This book introduces a set of important principles for building software right like SOLID. I quite enjoyed reading it, which is rare with technical books. I think it is very good for someone that has some idea of clean code, design patterns and software architecture principles already and wants to understand where these ideas come from and how they fit together.
Despite his reputation, this is the first book of Bob Martin’s that I have read. Looking back from the viewpoint of 2016, it gives an overview of all the trends and ideas in software development over the last few decades and suggests that good, clean architectural thinking overrides and can make use of all of them. Key takeaways for me where, an architecture of a system should resemble the system being built, know the boundaries in a system and when and how to enforce them, build with change in mind.
Excellent choice for developer seeking to level up in competence and professionalism. I have read the book 3 times. I have to admit that during my first read, I did not grasp every aspect of it. Many concepts where too abstract for my former knowledge.
It was like listening to somebody having clearly more depth of thought and experience than yourself, and whose advice seems sometimes enigmatic and arbitrary. It was still valuable read of course, but there were large chunks of it that gave me that feeling.
When I read that a second time 1.5 years later, and after a lot of “evolution” from my side, I had a lot of “aha!” moments. Problems that I was struggling with, dilemmas I was facing, it was all there. With the help of this book, I could even see things that I was doing wrong at the moment, and could prevent them before they become too harmful.
My third read was the best. A picture started arising in my mind. What was previously arbitrary restrictions and advice now made perfect sense. I am extremely grateful that I bought this and I would suggest it to every developer.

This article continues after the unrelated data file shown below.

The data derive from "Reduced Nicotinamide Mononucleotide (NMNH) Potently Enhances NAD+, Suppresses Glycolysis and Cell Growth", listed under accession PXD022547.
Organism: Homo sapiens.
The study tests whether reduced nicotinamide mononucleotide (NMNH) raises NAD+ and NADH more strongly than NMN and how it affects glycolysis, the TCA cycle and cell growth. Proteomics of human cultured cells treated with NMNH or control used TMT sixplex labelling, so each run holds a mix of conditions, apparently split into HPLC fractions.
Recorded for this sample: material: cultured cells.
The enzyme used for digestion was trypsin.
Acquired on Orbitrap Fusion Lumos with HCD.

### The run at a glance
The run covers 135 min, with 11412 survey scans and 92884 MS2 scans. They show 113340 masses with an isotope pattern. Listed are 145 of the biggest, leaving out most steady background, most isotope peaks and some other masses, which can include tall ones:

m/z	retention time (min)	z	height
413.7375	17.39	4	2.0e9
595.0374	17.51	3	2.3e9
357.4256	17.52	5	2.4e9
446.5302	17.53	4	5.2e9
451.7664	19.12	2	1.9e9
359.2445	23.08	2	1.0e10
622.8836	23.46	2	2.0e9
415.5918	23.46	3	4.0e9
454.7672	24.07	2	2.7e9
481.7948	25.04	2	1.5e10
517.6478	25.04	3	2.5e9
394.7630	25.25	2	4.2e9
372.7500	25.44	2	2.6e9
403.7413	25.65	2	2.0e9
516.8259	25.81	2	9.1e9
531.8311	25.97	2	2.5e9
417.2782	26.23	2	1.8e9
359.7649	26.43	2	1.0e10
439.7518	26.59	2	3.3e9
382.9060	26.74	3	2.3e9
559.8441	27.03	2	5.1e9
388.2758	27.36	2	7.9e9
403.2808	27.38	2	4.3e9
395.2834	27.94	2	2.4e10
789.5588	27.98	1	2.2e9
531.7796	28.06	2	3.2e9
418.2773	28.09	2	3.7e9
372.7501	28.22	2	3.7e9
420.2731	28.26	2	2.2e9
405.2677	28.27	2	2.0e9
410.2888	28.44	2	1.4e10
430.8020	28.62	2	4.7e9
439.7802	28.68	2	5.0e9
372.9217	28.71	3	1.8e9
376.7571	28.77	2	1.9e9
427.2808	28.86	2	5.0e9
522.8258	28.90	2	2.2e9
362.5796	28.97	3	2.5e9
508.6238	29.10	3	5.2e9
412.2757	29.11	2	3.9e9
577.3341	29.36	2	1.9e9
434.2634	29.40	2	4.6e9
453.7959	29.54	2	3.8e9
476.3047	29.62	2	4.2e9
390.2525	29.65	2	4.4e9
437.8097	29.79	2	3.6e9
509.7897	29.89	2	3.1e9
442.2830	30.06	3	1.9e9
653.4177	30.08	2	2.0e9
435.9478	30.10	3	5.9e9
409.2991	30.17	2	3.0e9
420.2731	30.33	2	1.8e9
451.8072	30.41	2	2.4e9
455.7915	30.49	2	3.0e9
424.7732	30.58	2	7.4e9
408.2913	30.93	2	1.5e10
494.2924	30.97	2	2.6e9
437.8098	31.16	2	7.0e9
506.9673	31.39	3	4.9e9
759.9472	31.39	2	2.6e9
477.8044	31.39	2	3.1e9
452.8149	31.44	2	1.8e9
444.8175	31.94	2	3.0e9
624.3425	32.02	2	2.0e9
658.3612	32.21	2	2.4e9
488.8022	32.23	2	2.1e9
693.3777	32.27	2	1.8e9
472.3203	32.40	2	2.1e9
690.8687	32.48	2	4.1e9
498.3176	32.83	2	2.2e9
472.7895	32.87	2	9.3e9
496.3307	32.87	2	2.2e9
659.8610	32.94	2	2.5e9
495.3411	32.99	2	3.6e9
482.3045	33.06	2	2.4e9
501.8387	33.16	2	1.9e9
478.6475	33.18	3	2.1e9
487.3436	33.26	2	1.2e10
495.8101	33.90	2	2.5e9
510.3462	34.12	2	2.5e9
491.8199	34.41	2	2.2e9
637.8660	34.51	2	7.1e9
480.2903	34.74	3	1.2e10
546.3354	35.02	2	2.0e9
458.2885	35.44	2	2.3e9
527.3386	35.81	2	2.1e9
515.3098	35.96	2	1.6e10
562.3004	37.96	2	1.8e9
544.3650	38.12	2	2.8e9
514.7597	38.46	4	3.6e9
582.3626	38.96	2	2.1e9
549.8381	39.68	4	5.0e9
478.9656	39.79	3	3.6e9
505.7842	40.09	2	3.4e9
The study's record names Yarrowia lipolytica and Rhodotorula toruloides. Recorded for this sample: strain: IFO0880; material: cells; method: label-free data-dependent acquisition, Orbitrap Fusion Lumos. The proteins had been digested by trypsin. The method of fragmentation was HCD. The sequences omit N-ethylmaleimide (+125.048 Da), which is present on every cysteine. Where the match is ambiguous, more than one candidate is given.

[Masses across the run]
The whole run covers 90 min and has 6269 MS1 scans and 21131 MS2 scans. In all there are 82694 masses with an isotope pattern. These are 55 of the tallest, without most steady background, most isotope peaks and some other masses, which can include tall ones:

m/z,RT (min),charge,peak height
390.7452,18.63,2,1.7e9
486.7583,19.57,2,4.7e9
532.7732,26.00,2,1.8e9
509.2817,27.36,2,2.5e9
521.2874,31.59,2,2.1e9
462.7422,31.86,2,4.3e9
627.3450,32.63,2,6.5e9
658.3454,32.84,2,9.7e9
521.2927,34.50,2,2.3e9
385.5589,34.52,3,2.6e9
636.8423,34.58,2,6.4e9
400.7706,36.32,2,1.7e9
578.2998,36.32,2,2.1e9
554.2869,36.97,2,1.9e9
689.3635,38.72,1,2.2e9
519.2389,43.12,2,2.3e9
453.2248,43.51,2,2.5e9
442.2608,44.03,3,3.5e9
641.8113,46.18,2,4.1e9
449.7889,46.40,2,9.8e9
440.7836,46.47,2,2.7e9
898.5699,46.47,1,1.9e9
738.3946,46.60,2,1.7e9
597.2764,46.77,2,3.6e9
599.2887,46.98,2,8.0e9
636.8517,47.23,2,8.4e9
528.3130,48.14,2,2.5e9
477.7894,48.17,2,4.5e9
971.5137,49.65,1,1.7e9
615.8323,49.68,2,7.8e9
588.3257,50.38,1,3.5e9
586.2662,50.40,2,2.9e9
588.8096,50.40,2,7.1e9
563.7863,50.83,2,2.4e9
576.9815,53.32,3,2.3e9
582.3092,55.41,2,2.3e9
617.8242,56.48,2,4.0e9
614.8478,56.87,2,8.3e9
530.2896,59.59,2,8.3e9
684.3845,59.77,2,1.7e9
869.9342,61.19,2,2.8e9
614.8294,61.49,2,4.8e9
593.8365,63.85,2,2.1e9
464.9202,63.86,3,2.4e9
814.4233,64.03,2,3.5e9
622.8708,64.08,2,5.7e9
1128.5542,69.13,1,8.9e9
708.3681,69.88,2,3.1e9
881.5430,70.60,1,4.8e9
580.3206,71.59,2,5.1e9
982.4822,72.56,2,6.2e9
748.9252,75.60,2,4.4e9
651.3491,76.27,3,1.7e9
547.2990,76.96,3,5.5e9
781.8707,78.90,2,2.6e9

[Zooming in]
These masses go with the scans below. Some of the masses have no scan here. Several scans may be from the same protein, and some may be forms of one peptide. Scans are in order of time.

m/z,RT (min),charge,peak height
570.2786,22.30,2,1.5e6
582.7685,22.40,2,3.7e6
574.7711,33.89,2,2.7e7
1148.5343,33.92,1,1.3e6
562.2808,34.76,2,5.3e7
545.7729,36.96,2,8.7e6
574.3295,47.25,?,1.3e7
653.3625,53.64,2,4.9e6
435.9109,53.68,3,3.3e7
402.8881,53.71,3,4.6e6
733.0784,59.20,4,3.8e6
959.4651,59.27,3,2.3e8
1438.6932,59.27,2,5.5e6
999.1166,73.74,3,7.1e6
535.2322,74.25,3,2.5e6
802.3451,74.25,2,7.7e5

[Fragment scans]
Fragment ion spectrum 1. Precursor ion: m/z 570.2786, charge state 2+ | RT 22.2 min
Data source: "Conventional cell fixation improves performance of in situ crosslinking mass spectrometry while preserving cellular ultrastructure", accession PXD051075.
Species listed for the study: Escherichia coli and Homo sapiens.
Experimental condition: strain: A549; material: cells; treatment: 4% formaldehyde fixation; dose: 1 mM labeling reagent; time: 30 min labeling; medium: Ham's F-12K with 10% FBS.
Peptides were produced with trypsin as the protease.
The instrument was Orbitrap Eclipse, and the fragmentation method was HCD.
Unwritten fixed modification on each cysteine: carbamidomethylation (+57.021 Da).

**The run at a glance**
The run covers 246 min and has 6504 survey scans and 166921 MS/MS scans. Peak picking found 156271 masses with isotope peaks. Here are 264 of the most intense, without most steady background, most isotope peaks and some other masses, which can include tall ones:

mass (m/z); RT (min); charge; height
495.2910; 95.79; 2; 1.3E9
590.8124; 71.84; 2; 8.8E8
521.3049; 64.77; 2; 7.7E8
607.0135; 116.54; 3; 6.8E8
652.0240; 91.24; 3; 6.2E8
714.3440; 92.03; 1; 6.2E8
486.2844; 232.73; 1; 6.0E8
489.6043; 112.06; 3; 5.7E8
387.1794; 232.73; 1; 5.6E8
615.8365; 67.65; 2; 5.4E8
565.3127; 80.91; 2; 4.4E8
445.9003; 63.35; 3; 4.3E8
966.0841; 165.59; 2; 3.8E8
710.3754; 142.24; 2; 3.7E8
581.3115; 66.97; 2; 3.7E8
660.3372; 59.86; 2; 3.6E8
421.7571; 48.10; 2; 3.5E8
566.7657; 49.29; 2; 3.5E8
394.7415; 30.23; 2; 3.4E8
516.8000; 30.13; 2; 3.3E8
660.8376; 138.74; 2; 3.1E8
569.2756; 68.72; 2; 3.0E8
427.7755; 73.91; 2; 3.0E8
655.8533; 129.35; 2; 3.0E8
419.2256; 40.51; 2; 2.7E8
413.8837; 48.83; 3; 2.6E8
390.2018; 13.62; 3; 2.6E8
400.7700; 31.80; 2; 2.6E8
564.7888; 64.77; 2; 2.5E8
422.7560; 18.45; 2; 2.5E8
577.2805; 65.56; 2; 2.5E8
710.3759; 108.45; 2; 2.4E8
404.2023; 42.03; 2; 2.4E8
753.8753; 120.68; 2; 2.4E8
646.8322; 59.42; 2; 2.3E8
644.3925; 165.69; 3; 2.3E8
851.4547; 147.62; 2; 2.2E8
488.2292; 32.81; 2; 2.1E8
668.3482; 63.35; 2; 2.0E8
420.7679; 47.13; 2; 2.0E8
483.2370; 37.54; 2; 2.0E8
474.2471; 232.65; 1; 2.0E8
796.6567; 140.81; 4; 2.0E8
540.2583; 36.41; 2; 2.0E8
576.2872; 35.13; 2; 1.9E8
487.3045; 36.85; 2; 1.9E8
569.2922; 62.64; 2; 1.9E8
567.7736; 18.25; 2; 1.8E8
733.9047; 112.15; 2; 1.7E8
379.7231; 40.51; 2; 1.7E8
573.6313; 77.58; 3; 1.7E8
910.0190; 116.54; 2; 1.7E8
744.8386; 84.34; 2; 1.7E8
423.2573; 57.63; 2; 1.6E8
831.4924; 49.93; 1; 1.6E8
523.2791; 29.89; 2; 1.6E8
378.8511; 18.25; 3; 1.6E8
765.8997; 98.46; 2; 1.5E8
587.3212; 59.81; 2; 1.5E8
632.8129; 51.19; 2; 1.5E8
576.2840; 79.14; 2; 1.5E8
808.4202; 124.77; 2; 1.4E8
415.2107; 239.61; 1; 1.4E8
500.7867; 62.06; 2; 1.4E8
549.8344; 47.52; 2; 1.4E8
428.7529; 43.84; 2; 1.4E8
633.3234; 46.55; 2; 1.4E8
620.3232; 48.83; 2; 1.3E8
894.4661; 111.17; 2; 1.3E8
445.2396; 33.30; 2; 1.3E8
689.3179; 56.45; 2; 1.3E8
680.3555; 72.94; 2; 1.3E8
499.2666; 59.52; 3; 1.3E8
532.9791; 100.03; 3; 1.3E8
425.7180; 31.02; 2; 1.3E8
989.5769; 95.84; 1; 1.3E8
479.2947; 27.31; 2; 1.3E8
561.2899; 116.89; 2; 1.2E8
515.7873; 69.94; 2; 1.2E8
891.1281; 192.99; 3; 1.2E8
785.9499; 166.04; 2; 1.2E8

Really interesting. Includes a long introduction on the context in which programming came into existence, and sometimes illustrative pictures. Most of the content (from somewhere in the middle to the end) serves to phrase and rephrase the same idea, but from many different perspectives and within many different domains and fields. I highly recommend to read this book if you’re looking for a new, somewhat refreshing, complete and general perspective.
What will you learn from Clean Architecture?
In “Clean Architecture,” Uncle Bob discusses Design and Architecture. In the very first chapter, he explains the difference between Design and Architecture and why it’s important for software. He then goes on to explain the value that software provides to its users. It’s been a while since I last read an Uncle Bob classic, and somehow I wasn’t aware of this book.
It came as a surprise when a colleague mentioned it, and I didn’t realise that I should buy this book and read it. I just cursed myself for not knowing about this book earlier; it’s still new, but given my love for reading his books, it’s just a missed opportunity for me.